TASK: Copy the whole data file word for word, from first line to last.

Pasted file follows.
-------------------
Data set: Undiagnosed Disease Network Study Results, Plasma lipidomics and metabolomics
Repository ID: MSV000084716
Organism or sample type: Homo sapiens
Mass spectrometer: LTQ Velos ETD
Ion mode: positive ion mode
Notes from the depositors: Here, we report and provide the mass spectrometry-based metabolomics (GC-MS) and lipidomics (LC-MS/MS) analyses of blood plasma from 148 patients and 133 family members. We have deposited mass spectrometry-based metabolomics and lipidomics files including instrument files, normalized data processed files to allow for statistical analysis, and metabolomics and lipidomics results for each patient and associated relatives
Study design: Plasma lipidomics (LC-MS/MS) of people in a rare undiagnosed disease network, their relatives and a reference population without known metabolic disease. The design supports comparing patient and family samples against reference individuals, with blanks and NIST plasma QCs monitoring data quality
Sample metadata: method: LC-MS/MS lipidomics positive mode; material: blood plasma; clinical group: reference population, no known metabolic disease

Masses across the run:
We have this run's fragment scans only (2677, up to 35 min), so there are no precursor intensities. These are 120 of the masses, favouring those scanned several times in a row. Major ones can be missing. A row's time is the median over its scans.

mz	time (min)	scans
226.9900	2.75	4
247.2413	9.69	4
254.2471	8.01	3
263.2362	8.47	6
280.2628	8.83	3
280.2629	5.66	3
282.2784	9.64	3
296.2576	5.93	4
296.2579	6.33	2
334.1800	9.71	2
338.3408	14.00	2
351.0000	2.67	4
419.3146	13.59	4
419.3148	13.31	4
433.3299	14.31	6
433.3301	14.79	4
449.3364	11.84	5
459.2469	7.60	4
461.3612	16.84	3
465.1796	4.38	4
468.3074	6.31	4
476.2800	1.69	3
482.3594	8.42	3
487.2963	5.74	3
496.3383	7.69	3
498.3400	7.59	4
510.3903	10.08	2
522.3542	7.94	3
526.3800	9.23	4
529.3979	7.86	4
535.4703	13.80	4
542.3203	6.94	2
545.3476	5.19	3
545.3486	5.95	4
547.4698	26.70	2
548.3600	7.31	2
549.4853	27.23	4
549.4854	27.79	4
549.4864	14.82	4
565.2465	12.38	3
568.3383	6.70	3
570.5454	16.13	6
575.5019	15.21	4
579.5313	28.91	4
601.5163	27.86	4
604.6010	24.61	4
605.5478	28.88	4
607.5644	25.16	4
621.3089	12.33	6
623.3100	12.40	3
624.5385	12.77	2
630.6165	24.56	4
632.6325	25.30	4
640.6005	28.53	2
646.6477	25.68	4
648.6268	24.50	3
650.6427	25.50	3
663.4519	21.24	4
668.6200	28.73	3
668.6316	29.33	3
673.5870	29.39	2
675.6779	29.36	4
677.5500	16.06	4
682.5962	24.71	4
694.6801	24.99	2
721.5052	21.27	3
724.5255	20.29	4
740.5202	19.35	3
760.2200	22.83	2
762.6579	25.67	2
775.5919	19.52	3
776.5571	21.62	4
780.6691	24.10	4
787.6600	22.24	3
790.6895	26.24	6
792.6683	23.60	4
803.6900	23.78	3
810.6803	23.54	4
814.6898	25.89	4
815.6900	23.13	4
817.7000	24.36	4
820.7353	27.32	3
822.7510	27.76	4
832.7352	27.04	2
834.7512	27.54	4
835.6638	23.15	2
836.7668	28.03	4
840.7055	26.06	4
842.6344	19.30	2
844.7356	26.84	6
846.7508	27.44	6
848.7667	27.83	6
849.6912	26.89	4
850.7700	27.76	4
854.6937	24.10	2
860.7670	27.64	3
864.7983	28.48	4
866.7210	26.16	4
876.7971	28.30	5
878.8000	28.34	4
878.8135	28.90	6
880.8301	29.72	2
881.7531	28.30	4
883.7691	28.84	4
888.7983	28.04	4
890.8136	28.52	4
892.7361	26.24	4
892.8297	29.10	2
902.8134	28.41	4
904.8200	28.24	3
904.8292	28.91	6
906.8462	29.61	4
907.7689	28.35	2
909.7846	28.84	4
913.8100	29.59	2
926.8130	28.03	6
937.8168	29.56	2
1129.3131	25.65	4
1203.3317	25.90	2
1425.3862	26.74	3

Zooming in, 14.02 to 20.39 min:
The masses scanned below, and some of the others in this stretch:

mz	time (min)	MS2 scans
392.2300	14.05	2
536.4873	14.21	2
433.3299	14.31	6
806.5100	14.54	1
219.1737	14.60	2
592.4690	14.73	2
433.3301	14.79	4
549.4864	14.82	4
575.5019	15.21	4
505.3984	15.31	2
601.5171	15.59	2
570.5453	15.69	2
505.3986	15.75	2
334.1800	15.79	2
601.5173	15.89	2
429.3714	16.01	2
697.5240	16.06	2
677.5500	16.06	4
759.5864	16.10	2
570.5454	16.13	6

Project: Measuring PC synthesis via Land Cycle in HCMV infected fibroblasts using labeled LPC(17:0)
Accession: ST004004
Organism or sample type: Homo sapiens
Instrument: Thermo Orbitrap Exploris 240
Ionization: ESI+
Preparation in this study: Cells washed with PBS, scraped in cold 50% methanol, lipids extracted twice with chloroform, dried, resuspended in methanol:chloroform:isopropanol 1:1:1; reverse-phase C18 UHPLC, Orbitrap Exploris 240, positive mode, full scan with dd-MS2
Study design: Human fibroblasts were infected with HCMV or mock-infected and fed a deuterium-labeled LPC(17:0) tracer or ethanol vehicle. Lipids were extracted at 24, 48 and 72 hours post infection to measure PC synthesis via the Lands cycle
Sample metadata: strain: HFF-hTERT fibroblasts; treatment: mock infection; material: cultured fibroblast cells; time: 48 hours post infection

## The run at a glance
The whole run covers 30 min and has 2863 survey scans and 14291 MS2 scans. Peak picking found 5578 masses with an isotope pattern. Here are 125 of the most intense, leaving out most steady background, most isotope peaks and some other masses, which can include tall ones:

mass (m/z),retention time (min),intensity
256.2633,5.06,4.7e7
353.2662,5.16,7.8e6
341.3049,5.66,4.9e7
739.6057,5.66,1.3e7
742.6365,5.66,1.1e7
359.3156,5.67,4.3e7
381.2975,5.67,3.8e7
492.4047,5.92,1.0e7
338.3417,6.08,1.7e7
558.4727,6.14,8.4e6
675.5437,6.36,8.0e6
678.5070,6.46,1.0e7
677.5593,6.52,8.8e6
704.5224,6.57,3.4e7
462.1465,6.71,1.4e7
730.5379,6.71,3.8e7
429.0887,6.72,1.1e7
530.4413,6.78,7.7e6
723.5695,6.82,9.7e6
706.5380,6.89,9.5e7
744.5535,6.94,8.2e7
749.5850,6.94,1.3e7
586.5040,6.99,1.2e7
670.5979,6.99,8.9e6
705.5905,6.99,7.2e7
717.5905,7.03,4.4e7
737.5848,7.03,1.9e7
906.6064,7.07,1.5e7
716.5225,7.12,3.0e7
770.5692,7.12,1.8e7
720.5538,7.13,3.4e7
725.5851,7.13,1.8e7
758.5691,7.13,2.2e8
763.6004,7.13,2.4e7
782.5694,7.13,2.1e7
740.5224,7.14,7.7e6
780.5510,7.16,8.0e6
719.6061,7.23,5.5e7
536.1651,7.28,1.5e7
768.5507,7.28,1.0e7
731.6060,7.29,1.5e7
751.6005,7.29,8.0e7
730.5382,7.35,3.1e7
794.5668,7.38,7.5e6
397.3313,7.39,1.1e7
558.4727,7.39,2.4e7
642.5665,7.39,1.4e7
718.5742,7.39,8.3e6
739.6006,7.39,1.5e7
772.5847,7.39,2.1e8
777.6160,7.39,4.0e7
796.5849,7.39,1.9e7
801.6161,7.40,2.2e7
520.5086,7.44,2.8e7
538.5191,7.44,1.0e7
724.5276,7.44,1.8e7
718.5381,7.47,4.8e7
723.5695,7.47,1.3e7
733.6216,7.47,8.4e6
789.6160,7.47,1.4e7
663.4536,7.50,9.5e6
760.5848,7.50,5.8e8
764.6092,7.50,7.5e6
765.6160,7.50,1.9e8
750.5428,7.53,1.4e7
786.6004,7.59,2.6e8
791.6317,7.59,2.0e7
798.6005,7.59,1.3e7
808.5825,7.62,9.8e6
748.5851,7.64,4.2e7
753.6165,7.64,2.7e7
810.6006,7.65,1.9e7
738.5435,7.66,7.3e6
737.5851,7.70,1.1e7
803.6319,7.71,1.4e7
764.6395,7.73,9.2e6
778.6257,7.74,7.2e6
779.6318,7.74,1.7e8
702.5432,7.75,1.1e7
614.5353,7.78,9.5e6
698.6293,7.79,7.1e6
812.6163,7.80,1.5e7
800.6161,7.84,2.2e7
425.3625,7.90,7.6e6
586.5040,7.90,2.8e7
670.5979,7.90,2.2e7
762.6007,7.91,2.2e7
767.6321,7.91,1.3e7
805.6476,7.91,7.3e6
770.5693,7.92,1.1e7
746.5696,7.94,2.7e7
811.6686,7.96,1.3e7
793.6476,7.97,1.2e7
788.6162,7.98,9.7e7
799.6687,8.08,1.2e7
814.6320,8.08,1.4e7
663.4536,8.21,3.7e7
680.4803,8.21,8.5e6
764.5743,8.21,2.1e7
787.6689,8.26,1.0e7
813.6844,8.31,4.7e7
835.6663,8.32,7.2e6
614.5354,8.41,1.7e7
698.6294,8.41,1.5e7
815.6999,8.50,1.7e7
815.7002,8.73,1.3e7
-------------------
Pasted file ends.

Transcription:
Data set: Undiagnosed Disease Network Study Results, Plasma lipidomics and metabolomics
Repository ID: MSV000084716
Organism or sample type: Homo sapiens
Mass spectrometer: LTQ Velos ETD
Ion mode: positive ion mode
Notes from the depositors: Here, we report and provide the mass spectrometry-based metabolomics (GC-MS) and lipidomics (LC-MS/MS) analyses of blood plasma from 148 patients and 133 family members. We have deposited mass spectrometry-based metabolomics and lipidomics files including instrument files, normalized data processed files to allow for statistical analysis, and metabolomics and lipidomics results for each patient and associated relatives
Study design: Plasma lipidomics (LC-MS/MS) of people in a rare undiagnosed disease network, their relatives and a reference population without known metabolic disease. The design supports comparing patient and family samples against reference individuals, with blanks and NIST plasma QCs monitoring data quality
Sample metadata: method: LC-MS/MS lipidomics positive mode; material: blood plasma; clinical group: reference population, no known metabolic disease

Masses across the run:
We have this run's fragment scans only (2677, up to 35 min), so there are no precursor intensities. These are 120 of the masses, favouring those scanned several times in a row. Major ones can be missing. A row's time is the median over its scans.

mz	time (min)	scans
226.9900	2.75	4
247.2413	9.69	4
254.2471	8.01	3
263.2362	8.47	6
280.2628	8.83	3
280.2629	5.66	3
282.2784	9.64	3
296.2576	5.93	4
296.2579	6.33	2
334.1800	9.71	2
338.3408	14.00	2
351.0000	2.67	4
419.3146	13.59	4
419.3148	13.31	4
433.3299	14.31	6
433.3301	14.79	4
449.3364	11.84	5
459.2469	7.60	4
461.3612	16.84	3
465.1796	4.38	4
468.3074	6.31	4
476.2800	1.69	3
482.3594	8.42	3
487.2963	5.74	3
496.3383	7.69	3
498.3400	7.59	4
510.3903	10.08	2
522.3542	7.94	3
526.3800	9.23	4
529.3979	7.86	4
535.4703	13.80	4
542.3203	6.94	2
545.3476	5.19	3
545.3486	5.95	4
547.4698	26.70	2
548.3600	7.31	2
549.4853	27.23	4
549.4854	27.79	4
549.4864	14.82	4
565.2465	12.38	3
568.3383	6.70	3
570.5454	16.13	6
575.5019	15.21	4
579.5313	28.91	4
601.5163	27.86	4
604.6010	24.61	4
605.5478	28.88	4
607.5644	25.16	4
621.3089	12.33	6
623.3100	12.40	3
624.5385	12.77	2
630.6165	24.56	4
632.6325	25.30	4
640.6005	28.53	2
646.6477	25.68	4
648.6268	24.50	3
650.6427	25.50	3
663.4519	21.24	4
668.6200	28.73	3
668.6316	29.33	3
673.5870	29.39	2
675.6779	29.36	4
677.5500	16.06	4
682.5962	24.71	4
694.6801	24.99	2
721.5052	21.27	3
724.5255	20.29	4
740.5202	19.35	3
760.2200	22.83	2
762.6579	25.67	2
775.5919	19.52	3
776.5571	21.62	4
780.6691	24.10	4
787.6600	22.24	3
790.6895	26.24	6
792.6683	23.60	4
803.6900	23.78	3
810.6803	23.54	4
814.6898	25.89	4
815.6900	23.13	4
817.7000	24.36	4
820.7353	27.32	3
822.7510	27.76	4
832.7352	27.04	2
834.7512	27.54	4
835.6638	23.15	2
836.7668	28.03	4
840.7055	26.06	4
842.6344	19.30	2
844.7356	26.84	6
846.7508	27.44	6
848.7667	27.83	6
849.6912	26.89	4
850.7700	27.76	4
854.6937	24.10	2
860.7670	27.64	3
864.7983	28.48	4
866.7210	26.16	4
876.7971	28.30	5
878.8000	28.34	4
878.8135	28.90	6
880.8301	29.72	2
881.7531	28.30	4
883.7691	28.84	4
888.7983	28.04	4
890.8136	28.52	4
892.7361	26.24	4
892.8297	29.10	2
902.8134	28.41	4
904.8200	28.24	3
904.8292	28.91	6
906.8462	29.61	4
907.7689	28.35	2
909.7846	28.84	4
913.8100	29.59	2
926.8130	28.03	6
937.8168	29.56	2
1129.3131	25.65	4
1203.3317	25.90	2
1425.3862	26.74	3

Zooming in, 14.02 to 20.39 min:
The masses scanned below, and some of the others in this stretch:

mz	time (min)	MS2 scans
392.2300	14.05	2
536.4873	14.21	2
433.3299	14.31	6
806.5100	14.54	1
219.1737	14.60	2
592.4690	14.73	2
433.3301	14.79	4
549.4864	14.82	4
575.5019	15.21	4
505.3984	15.31	2
601.5171	15.59	2
570.5453	15.69	2
505.3986	15.75	2
334.1800	15.79	2
601.5173	15.89	2
429.3714	16.01	2
697.5240	16.06	2
677.5500	16.06	4
759.5864	16.10	2
570.5454	16.13	6

Project: Measuring PC synthesis via Land Cycle in HCMV infected fibroblasts using labeled LPC(17:0)
Accession: ST004004
Organism or sample type: Homo sapiens
Instrument: Thermo Orbitrap Exploris 240
Ionization: ESI+
Preparation in this study: Cells washed with PBS, scraped in cold 50% methanol, lipids extracted twice with chloroform, dried, resuspended in methanol:chloroform:isopropanol 1:1:1; reverse-phase C18 UHPLC, Orbitrap Exploris 240, positive mode, full scan with dd-MS2
Study design: Human fibroblasts were infected with HCMV or mock-infected and fed a deuterium-labeled LPC(17:0) tracer or ethanol vehicle. Lipids were extracted at 24, 48 and 72 hours post infection to measure PC synthesis via the Lands cycle
Sample metadata: strain: HFF-hTERT fibroblasts; treatment: mock infection; material: cultured fibroblast cells; time: 48 hours post infection

## The run at a glance
The whole run covers 30 min and has 2863 survey scans and 14291 MS2 scans. Peak picking found 5578 masses with an isotope pattern. Here are 125 of the most intense, leaving out most steady background, most isotope peaks and some other masses, which can include tall ones:

mass (m/z),retention time (min),intensity
256.2633,5.06,4.7e7
353.2662,5.16,7.8e6
341.3049,5.66,4.9e7
739.6057,5.66,1.3e7
742.6365,5.66,1.1e7
359.3156,5.67,4.3e7
381.2975,5.67,3.8e7
492.4047,5.92,1.0e7
338.3417,6.08,1.7e7
558.4727,6.14,8.4e6
675.5437,6.36,8.0e6
678.5070,6.46,1.0e7
677.5593,6.52,8.8e6
704.5224,6.57,3.4e7
462.1465,6.71,1.4e7
730.5379,6.71,3.8e7
429.0887,6.72,1.1e7
530.4413,6.78,7.7e6
723.5695,6.82,9.7e6
706.5380,6.89,9.5e7
744.5535,6.94,8.2e7
749.5850,6.94,1.3e7
586.5040,6.99,1.2e7
670.5979,6.99,8.9e6
705.5905,6.99,7.2e7
717.5905,7.03,4.4e7
737.5848,7.03,1.9e7
906.6064,7.07,1.5e7
716.5225,7.12,3.0e7
770.5692,7.12,1.8e7
720.5538,7.13,3.4e7
725.5851,7.13,1.8e7
758.5691,7.13,2.2e8
763.6004,7.13,2.4e7
782.5694,7.13,2.1e7
740.5224,7.14,7.7e6
780.5510,7.16,8.0e6
719.6061,7.23,5.5e7
536.1651,7.28,1.5e7
768.5507,7.28,1.0e7
731.6060,7.29,1.5e7
751.6005,7.29,8.0e7
730.5382,7.35,3.1e7
794.5668,7.38,7.5e6
397.3313,7.39,1.1e7
558.4727,7.39,2.4e7
642.5665,7.39,1.4e7
718.5742,7.39,8.3e6
739.6006,7.39,1.5e7
772.5847,7.39,2.1e8
777.6160,7.39,4.0e7
796.5849,7.39,1.9e7
801.6161,7.40,2.2e7
520.5086,7.44,2.8e7
538.5191,7.44,1.0e7
724.5276,7.44,1.8e7
718.5381,7.47,4.8e7
723.5695,7.47,1.3e7
733.6216,7.47,8.4e6
789.6160,7.47,1.4e7
663.4536,7.50,9.5e6
760.5848,7.50,5.8e8
764.6092,7.50,7.5e6
765.6160,7.50,1.9e8
750.5428,7.53,1.4e7
786.6004,7.59,2.6e8
791.6317,7.59,2.0e7
798.6005,7.59,1.3e7
808.5825,7.62,9.8e6
748.5851,7.64,4.2e7
753.6165,7.64,2.7e7
810.6006,7.65,1.9e7
738.5435,7.66,7.3e6
737.5851,7.70,1.1e7
803.6319,7.71,1.4e7
764.6395,7.73,9.2e6
778.6257,7.74,7.2e6
779.6318,7.74,1.7e8
702.5432,7.75,1.1e7
614.5353,7.78,9.5e6
698.6293,7.79,7.1e6
812.6163,7.80,1.5e7
800.6161,7.84,2.2e7
425.3625,7.90,7.6e6
586.5040,7.90,2.8e7
670.5979,7.90,2.2e7
762.6007,7.91,2.2e7
767.6321,7.91,1.3e7
805.6476,7.91,7.3e6
770.5693,7.92,1.1e7
746.5696,7.94,2.7e7
811.6686,7.96,1.3e7
793.6476,7.97,1.2e7
788.6162,7.98,9.7e7
799.6687,8.08,1.2e7
814.6320,8.08,1.4e7
663.4536,8.21,3.7e7
680.4803,8.21,8.5e6
764.5743,8.21,2.1e7
787.6689,8.26,1.0e7
813.6844,8.31,4.7e7
835.6663,8.32,7.2e6
614.5354,8.41,1.7e7
698.6294,8.41,1.5e7
815.6999,8.50,1.7e7
815.7002,8.73,1.3e7